Survey: SA ranks third globally for high rates of economic crime

Survey: SA ranks third globally for high rates of economic crime

- After China and India, South Africa has ranked third globally for having the highest reported incidents of economic crime

- This is according to PwC's 2020 Global and Economic Crime and Fraud Survey

- The report focused on the rising impact of economic crimes in the private sector and economy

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South Africa has ranked third in a global study focused on reported incidents of economic crime by PWC.

Fin24 reports that the 2020 Global and Economic Crime and Fraud Survey was recently launched by the PwC forensic team as well as a panel of experts.

The survey had encompassed 5 000 individuals from over 99 territories and highlighted the impact of economic crimes.

245 of the respondents were from South Africa with 71% occupying chief executive-level positions.

The local respondents reported a 60% rate when it came to economic crimes which showed an improvement on the 2018 result of 77%.

READ ALSO: President Ramaphosa addresses South Africa over technical recession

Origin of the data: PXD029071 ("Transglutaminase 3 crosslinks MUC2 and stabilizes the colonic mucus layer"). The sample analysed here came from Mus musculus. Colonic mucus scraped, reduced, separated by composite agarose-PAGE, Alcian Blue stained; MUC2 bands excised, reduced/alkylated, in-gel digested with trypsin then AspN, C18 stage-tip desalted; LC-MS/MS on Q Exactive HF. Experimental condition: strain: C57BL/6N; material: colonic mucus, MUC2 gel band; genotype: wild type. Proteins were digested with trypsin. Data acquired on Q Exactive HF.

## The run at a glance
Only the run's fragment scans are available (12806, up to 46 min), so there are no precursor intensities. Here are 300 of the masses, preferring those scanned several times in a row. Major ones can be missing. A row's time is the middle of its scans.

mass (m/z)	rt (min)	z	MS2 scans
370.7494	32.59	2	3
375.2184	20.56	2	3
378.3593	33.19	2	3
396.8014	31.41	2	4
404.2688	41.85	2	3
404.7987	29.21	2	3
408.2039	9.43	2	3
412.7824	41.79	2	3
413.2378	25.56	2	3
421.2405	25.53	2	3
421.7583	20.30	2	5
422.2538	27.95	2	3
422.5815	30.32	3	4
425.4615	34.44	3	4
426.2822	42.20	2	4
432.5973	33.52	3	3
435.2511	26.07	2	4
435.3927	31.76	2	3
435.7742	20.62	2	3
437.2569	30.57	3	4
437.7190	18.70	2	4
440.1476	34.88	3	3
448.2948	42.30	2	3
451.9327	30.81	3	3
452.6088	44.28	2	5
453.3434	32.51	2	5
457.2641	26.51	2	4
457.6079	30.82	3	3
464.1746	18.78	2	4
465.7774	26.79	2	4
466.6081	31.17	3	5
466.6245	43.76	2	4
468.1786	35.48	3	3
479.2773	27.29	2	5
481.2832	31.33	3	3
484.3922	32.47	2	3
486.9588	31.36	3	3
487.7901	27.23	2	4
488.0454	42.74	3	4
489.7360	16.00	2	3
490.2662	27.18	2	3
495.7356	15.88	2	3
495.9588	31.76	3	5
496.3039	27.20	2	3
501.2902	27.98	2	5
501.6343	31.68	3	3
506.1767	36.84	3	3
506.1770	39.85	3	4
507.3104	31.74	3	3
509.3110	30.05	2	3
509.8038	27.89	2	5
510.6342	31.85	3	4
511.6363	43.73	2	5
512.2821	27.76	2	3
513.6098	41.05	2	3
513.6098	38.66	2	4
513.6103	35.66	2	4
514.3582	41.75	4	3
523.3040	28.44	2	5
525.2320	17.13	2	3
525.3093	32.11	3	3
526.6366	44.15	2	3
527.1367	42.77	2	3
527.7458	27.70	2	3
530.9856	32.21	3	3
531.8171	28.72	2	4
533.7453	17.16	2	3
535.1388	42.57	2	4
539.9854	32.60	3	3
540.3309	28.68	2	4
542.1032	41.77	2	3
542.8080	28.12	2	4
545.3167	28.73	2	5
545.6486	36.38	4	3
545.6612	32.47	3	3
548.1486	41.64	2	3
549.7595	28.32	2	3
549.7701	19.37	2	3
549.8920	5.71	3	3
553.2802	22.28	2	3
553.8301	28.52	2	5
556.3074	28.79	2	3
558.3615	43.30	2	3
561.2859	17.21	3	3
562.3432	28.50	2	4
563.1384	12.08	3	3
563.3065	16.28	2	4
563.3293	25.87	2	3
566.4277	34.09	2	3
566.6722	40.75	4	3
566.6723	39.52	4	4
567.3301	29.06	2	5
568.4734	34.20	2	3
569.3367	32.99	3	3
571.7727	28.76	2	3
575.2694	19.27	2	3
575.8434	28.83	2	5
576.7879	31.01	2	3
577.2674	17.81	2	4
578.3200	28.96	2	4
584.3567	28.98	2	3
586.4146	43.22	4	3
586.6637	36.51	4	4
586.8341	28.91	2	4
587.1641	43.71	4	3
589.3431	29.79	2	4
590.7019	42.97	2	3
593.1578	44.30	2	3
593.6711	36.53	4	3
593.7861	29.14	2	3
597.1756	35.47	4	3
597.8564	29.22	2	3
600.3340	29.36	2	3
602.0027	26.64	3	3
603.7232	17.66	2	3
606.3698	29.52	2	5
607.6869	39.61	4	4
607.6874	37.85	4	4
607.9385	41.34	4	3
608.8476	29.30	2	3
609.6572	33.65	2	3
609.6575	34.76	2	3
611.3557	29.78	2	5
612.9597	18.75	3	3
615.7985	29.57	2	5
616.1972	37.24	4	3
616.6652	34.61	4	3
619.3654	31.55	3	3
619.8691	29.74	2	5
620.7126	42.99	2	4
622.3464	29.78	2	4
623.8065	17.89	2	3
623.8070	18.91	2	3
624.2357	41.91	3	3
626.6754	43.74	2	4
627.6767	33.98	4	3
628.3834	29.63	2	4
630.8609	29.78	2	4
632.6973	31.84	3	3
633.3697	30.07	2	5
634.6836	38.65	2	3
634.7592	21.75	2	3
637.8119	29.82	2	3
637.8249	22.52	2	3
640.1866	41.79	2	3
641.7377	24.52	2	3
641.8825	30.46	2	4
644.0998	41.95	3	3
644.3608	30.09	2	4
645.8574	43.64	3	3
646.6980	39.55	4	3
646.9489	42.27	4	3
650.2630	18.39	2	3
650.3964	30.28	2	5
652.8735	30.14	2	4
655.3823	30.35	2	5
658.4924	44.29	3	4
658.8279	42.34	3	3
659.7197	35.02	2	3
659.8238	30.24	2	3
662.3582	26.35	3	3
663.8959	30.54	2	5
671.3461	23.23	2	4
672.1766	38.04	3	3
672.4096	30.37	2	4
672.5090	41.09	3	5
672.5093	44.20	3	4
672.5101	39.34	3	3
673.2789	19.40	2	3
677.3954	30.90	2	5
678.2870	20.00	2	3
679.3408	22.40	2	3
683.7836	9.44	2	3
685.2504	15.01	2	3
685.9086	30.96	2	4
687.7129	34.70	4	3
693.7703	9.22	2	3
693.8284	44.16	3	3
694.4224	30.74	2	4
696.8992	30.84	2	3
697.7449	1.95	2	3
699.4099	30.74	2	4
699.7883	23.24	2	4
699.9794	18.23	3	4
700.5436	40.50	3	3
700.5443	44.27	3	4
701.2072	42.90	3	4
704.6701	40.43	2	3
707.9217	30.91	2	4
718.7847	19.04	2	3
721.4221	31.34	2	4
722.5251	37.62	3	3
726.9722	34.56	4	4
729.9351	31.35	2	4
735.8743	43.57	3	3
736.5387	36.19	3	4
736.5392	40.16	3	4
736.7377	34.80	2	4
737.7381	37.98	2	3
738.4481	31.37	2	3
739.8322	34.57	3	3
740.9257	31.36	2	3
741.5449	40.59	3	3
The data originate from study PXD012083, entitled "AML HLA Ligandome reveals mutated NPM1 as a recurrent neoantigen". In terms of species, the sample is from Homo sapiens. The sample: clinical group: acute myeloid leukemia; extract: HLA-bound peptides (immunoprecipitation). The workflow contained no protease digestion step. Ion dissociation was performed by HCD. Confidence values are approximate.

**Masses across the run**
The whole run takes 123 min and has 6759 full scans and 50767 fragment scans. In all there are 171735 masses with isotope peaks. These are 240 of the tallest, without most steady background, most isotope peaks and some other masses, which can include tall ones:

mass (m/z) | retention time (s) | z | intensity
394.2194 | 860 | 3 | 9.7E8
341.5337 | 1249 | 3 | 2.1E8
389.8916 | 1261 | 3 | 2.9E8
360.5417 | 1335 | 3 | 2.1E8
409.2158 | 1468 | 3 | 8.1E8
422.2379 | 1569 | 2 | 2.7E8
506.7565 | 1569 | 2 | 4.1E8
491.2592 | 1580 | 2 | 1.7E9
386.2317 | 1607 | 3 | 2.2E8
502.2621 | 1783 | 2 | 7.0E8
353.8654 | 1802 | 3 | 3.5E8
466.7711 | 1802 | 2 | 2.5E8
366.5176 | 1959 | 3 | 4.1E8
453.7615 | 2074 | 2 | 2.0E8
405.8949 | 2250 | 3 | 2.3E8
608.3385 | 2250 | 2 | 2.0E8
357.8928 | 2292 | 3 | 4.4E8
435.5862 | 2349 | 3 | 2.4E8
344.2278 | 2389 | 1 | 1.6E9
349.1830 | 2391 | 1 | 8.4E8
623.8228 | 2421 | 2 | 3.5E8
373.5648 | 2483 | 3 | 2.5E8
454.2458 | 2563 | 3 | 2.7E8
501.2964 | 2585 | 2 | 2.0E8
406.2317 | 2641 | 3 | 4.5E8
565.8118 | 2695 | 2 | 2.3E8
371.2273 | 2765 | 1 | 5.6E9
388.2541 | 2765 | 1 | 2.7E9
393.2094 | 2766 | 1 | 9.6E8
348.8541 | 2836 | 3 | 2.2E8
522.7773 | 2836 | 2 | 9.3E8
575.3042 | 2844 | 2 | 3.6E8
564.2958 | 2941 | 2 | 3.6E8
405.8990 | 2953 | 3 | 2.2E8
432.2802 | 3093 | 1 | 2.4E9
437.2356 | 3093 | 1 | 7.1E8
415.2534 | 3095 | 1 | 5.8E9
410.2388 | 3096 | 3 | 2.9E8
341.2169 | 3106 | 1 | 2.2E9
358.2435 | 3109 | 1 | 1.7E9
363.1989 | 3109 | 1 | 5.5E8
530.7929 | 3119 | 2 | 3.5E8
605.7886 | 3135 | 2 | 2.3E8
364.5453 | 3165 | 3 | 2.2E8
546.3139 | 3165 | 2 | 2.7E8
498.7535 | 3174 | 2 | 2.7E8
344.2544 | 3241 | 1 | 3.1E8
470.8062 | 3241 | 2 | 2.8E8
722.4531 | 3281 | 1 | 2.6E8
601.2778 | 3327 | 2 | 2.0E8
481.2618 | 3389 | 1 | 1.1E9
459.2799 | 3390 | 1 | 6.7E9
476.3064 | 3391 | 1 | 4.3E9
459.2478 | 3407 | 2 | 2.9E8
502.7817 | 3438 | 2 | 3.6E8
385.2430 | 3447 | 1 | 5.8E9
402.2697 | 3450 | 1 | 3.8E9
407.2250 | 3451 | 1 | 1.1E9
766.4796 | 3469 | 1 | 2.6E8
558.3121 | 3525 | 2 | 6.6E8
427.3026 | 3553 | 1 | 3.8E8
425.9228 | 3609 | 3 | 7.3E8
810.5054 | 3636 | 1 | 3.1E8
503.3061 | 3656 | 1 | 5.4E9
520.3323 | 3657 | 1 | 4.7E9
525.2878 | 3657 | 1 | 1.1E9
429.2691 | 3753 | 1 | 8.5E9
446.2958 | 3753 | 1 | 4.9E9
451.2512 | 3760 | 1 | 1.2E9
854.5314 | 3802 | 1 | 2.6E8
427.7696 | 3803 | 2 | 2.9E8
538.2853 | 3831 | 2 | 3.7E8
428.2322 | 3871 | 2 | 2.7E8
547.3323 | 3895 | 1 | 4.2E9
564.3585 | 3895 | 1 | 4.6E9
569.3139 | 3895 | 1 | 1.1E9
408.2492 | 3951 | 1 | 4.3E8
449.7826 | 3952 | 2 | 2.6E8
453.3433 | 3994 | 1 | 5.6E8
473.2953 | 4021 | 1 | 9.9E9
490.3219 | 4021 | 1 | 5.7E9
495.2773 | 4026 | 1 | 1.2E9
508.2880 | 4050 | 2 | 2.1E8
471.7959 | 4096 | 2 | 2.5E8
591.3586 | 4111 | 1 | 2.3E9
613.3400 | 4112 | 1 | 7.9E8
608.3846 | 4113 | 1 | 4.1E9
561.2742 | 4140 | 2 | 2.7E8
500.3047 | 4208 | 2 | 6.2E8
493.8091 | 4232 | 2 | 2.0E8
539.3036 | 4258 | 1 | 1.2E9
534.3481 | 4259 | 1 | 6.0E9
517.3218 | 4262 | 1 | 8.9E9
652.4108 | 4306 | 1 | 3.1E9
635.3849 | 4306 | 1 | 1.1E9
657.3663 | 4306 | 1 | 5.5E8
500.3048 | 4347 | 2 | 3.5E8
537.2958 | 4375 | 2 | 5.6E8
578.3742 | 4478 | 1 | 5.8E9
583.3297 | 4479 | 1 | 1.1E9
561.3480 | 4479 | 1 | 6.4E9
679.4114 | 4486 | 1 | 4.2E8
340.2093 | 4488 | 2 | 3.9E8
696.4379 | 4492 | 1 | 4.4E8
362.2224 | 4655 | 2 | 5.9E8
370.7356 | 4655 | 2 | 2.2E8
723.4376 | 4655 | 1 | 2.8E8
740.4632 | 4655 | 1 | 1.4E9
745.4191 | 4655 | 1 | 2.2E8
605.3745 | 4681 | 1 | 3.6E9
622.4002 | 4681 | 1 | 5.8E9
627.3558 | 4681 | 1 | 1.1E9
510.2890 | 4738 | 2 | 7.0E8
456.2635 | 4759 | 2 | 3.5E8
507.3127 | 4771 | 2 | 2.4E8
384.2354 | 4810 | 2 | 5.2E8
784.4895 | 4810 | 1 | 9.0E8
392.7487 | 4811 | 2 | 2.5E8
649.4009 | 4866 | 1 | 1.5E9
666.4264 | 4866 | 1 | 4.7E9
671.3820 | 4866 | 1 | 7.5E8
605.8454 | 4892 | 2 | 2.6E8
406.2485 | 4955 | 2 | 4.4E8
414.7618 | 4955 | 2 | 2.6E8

But this 17% decrease in the level of crimes reported is not a true victory, with the overall level of crime in the country higher than the international average of 47%.

The types of economic crimes reported vary, with customer fraud currently the highest recorded. This figure is up to 47% from 41% reported in 2018.

Bribery and corruption have also seen an increase, from 30% to 42%. Accounting fraud has increased to 34%.

These crimes, according to the report, are expected to cause disruption in SA over the next two years.

Financial statement fraud has also been highlighted, concerning because it involved top dogs at various companies. PwC found that senior management involvement has risen from 20% to 34%.

Fraud Survey Leader and panellist Trevor White explained that financial statement fraud was putting pressure on the economy and as a result is easier to spot:

"I think what's really caused them to start to be exposed is the downturn in the economy. There are not so many places to hide and as a result, the organisations can't keep this house of cards going. If there is a small crack, everything crumbles."

Once a popular form of economic crime, asset misrepresentation has gone from 49% to 23% with White commenting:

"People aren't considering petty theft - just theft of assets - as an economic crime any more because there is now the exposure of bribery and corruption and financial statement fraud and cybercrime. They are starting to think that those are the real economic crimes."

In other news, reported that President Cyril Ramaphosa addressed the technical recession saying that flagging consumer confidence, load-shedding and a slump in the agricultural sector had all contributed.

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